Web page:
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WERE IT NOT for a pamphlet for an industrial design course that slipped out of a National University of Singapore (NUS) prospectus, Hans Tan would have stuck to his intended route of business study and perhaps walked away with a Businessman of the Year award.
Instead, he has just received a different honour - Designer of the Year - at this year's President's Design Awards. This comes after Mr Tan received Design of the Year awards in 2015 for his Pour table and in 2012, for his Spotted Nyonya collection of vessels. The President's Design Award is the nation's highest accolade for design.
The Designer of the Year award is the latest in a long list of accolades showered upon him. In 2009, Mr Tan was named by Korean magazine Designnet as one of 36 Young Asian Designers, and was a winner of the Martell Rising Personalities Award 2009, which honours individuals from different creative fields who dare to push beyond the boundaries of success.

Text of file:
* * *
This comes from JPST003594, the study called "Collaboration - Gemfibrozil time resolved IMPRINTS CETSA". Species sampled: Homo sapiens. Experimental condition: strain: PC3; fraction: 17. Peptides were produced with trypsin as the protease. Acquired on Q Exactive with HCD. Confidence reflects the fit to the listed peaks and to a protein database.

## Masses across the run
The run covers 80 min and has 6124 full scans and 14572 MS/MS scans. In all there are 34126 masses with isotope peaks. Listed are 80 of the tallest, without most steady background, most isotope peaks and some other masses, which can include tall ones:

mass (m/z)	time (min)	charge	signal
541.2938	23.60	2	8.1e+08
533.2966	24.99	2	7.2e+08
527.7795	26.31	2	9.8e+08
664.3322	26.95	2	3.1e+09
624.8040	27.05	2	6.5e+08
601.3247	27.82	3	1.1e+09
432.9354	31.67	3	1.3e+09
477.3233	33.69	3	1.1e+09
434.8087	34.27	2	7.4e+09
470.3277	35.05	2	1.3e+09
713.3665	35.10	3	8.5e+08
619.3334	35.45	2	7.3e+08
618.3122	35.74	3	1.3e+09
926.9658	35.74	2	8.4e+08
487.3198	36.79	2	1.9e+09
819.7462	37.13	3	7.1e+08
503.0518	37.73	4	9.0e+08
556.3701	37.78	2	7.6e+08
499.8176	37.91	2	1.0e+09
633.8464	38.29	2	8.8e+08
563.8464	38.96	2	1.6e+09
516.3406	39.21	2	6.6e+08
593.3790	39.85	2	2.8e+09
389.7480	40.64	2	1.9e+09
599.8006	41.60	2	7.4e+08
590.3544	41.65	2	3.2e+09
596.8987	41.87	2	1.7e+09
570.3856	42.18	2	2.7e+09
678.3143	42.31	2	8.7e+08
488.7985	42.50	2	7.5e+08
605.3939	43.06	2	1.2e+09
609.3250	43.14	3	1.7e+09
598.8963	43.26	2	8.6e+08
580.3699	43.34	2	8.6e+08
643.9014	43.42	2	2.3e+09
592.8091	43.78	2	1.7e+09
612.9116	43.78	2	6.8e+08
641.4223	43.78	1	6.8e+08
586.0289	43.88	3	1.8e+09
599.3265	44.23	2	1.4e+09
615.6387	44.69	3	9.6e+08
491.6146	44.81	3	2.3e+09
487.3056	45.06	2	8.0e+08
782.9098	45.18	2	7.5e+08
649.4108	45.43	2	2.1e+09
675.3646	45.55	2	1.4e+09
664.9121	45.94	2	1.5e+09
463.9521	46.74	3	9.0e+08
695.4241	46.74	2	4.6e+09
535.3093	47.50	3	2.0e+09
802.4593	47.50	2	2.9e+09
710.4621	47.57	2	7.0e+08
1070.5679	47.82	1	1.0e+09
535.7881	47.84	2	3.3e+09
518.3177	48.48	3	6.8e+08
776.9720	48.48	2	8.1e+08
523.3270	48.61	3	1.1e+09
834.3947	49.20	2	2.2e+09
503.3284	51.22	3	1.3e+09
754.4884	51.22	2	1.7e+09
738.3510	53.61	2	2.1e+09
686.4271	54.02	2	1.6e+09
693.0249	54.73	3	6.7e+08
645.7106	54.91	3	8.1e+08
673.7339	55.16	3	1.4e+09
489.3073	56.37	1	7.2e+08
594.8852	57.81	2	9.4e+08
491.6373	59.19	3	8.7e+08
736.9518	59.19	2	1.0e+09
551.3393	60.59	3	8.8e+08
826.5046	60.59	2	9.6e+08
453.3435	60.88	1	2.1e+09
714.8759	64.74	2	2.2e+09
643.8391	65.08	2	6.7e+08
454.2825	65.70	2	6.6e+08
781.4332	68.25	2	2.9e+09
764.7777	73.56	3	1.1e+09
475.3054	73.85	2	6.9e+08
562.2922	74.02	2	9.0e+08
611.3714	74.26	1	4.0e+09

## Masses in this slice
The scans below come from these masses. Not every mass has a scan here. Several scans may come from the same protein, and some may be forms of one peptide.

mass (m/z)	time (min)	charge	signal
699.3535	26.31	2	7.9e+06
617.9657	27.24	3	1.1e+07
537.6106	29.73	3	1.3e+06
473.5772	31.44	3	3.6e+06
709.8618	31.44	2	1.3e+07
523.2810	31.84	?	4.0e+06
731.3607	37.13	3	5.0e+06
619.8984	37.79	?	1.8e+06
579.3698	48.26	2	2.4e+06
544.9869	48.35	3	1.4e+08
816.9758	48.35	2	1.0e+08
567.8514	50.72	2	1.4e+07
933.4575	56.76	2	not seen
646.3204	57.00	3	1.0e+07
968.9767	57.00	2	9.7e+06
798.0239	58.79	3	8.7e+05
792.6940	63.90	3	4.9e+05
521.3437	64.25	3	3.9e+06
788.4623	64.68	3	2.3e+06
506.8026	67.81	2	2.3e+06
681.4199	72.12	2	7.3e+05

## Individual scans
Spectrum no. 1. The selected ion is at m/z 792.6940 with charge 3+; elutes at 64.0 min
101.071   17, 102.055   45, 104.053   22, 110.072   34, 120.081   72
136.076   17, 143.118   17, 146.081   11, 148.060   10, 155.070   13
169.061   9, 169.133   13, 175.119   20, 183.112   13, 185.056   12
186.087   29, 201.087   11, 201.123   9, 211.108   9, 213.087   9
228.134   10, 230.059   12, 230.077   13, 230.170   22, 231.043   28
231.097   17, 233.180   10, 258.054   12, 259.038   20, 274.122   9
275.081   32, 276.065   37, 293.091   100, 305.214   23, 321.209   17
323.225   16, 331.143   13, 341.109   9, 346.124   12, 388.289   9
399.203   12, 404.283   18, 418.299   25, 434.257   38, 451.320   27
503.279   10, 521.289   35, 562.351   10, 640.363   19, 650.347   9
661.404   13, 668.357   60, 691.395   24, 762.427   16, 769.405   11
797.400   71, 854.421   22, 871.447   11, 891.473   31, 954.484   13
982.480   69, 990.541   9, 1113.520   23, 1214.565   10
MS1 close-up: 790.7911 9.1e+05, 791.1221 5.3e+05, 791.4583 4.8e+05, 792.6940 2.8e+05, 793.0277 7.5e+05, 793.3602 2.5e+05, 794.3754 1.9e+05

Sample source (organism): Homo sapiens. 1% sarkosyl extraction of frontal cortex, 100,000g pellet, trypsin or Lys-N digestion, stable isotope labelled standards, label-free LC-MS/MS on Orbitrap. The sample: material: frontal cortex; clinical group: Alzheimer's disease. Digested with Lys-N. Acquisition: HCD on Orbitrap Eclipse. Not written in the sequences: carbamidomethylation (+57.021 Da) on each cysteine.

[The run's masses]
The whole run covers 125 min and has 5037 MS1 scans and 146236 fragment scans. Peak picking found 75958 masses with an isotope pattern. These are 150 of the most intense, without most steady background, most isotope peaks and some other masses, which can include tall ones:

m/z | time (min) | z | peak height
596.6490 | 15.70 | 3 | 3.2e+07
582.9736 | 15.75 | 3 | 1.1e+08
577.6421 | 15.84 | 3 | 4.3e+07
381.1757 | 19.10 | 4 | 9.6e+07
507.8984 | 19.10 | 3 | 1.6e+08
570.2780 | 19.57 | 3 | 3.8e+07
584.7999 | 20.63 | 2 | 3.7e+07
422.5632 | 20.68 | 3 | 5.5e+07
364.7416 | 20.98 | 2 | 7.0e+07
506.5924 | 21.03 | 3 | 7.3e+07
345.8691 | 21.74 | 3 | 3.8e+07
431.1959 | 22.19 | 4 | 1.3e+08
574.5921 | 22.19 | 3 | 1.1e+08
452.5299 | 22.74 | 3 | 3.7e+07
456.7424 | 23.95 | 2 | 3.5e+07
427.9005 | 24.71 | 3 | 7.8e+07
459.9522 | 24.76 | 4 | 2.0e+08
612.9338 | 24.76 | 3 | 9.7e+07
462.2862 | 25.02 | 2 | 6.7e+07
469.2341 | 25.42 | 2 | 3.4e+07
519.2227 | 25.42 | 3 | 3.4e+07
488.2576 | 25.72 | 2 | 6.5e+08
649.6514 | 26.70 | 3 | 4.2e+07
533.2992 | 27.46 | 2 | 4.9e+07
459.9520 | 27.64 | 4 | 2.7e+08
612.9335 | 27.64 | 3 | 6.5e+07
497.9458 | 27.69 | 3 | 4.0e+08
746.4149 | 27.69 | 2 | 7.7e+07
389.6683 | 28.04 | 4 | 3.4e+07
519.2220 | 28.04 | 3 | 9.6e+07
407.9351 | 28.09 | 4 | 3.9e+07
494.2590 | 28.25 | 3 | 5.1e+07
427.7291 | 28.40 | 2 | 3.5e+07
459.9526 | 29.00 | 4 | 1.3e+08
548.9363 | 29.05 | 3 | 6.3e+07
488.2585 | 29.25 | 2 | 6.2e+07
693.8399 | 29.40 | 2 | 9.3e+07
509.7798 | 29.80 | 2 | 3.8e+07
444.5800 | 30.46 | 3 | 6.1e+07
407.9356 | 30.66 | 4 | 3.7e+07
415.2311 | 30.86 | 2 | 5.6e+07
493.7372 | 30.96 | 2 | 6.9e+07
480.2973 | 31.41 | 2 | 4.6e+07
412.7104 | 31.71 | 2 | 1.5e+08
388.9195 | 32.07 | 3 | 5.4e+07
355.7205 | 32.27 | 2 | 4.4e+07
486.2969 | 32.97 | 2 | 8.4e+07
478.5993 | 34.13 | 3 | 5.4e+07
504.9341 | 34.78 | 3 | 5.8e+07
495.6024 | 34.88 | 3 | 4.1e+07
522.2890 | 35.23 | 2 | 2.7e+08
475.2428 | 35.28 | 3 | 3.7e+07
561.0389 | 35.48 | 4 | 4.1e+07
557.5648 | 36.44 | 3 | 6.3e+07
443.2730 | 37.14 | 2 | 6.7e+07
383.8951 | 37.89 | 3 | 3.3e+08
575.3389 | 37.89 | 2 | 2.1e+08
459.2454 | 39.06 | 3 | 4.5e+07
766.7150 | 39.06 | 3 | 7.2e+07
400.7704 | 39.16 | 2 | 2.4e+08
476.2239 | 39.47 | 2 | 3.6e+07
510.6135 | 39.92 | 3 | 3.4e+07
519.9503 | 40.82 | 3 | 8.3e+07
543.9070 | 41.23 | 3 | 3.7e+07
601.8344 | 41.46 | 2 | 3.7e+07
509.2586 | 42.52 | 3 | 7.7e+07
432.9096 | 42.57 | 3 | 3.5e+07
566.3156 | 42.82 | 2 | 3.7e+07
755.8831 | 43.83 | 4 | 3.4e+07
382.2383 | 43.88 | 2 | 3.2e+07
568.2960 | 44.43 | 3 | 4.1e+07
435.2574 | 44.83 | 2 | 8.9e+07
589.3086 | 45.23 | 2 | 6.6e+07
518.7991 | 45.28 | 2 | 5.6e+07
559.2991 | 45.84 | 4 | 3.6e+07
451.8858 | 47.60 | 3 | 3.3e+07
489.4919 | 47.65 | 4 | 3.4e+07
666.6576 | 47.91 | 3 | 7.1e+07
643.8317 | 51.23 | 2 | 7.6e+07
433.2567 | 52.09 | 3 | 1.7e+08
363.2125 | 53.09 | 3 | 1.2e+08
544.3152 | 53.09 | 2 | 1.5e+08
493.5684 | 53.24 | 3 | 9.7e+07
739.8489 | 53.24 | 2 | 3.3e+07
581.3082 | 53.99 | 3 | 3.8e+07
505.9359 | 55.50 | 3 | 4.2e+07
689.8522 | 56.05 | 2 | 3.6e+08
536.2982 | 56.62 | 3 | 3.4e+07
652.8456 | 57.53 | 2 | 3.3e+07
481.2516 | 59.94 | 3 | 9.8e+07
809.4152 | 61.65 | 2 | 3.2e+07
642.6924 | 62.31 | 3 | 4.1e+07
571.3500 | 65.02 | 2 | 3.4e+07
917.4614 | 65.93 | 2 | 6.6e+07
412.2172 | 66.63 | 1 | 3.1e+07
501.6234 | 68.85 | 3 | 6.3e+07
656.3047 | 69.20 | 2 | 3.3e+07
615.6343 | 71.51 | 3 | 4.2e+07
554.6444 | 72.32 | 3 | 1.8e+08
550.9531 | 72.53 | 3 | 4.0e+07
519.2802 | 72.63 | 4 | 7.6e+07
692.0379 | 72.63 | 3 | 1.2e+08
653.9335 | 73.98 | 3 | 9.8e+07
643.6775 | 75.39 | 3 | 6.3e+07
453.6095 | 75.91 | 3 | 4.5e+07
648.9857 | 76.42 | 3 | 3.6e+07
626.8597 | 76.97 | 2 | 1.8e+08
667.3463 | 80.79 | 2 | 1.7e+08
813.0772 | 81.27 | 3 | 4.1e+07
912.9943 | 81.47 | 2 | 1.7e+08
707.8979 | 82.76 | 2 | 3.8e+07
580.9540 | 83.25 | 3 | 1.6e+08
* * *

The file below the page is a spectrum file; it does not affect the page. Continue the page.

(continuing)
Mr Tan graduated from NUS with a Bachelor of Arts (Hons) in Industrial Design in 2005 and, two years later, graduated cum laude from the Design Academy Eindhoven in The Netherlands.
His works, which blur the lines between design, craft and art, are held in private collections, as well as in public permanent collections at the National Collection of Singapore; M+ Museum for Visual Culture, Hong Kong; and the Cooper Hewitt Smithsonian Design Museum, New York.
Since 2007, he has been running his eponymous studio. Mr Tan, 38, is also an assistant professor, division of industrial design, NUS. His award-winning track record is not limited to his works. He is also a three-time winner of the Annual Excellent Teaching Award from NUS.
You were accepted to study business, but then switched to an industrial design course. Why did you do that?
As a child, I was bad at art and drawing. I still am. I've always wanted to study business, but somehow had the epiphany to switch to industrial design. When I saw the flyer for the industrial design course, it covered three things - engineering, business and design. I was good at accounting in junior college and my favourite subject was physics in secondary school, so I felt I would do well in two out of three areas. It was only during the industrial design course that I learnt about design. It opened my eyes to a way of scoring marks without having to do things academically.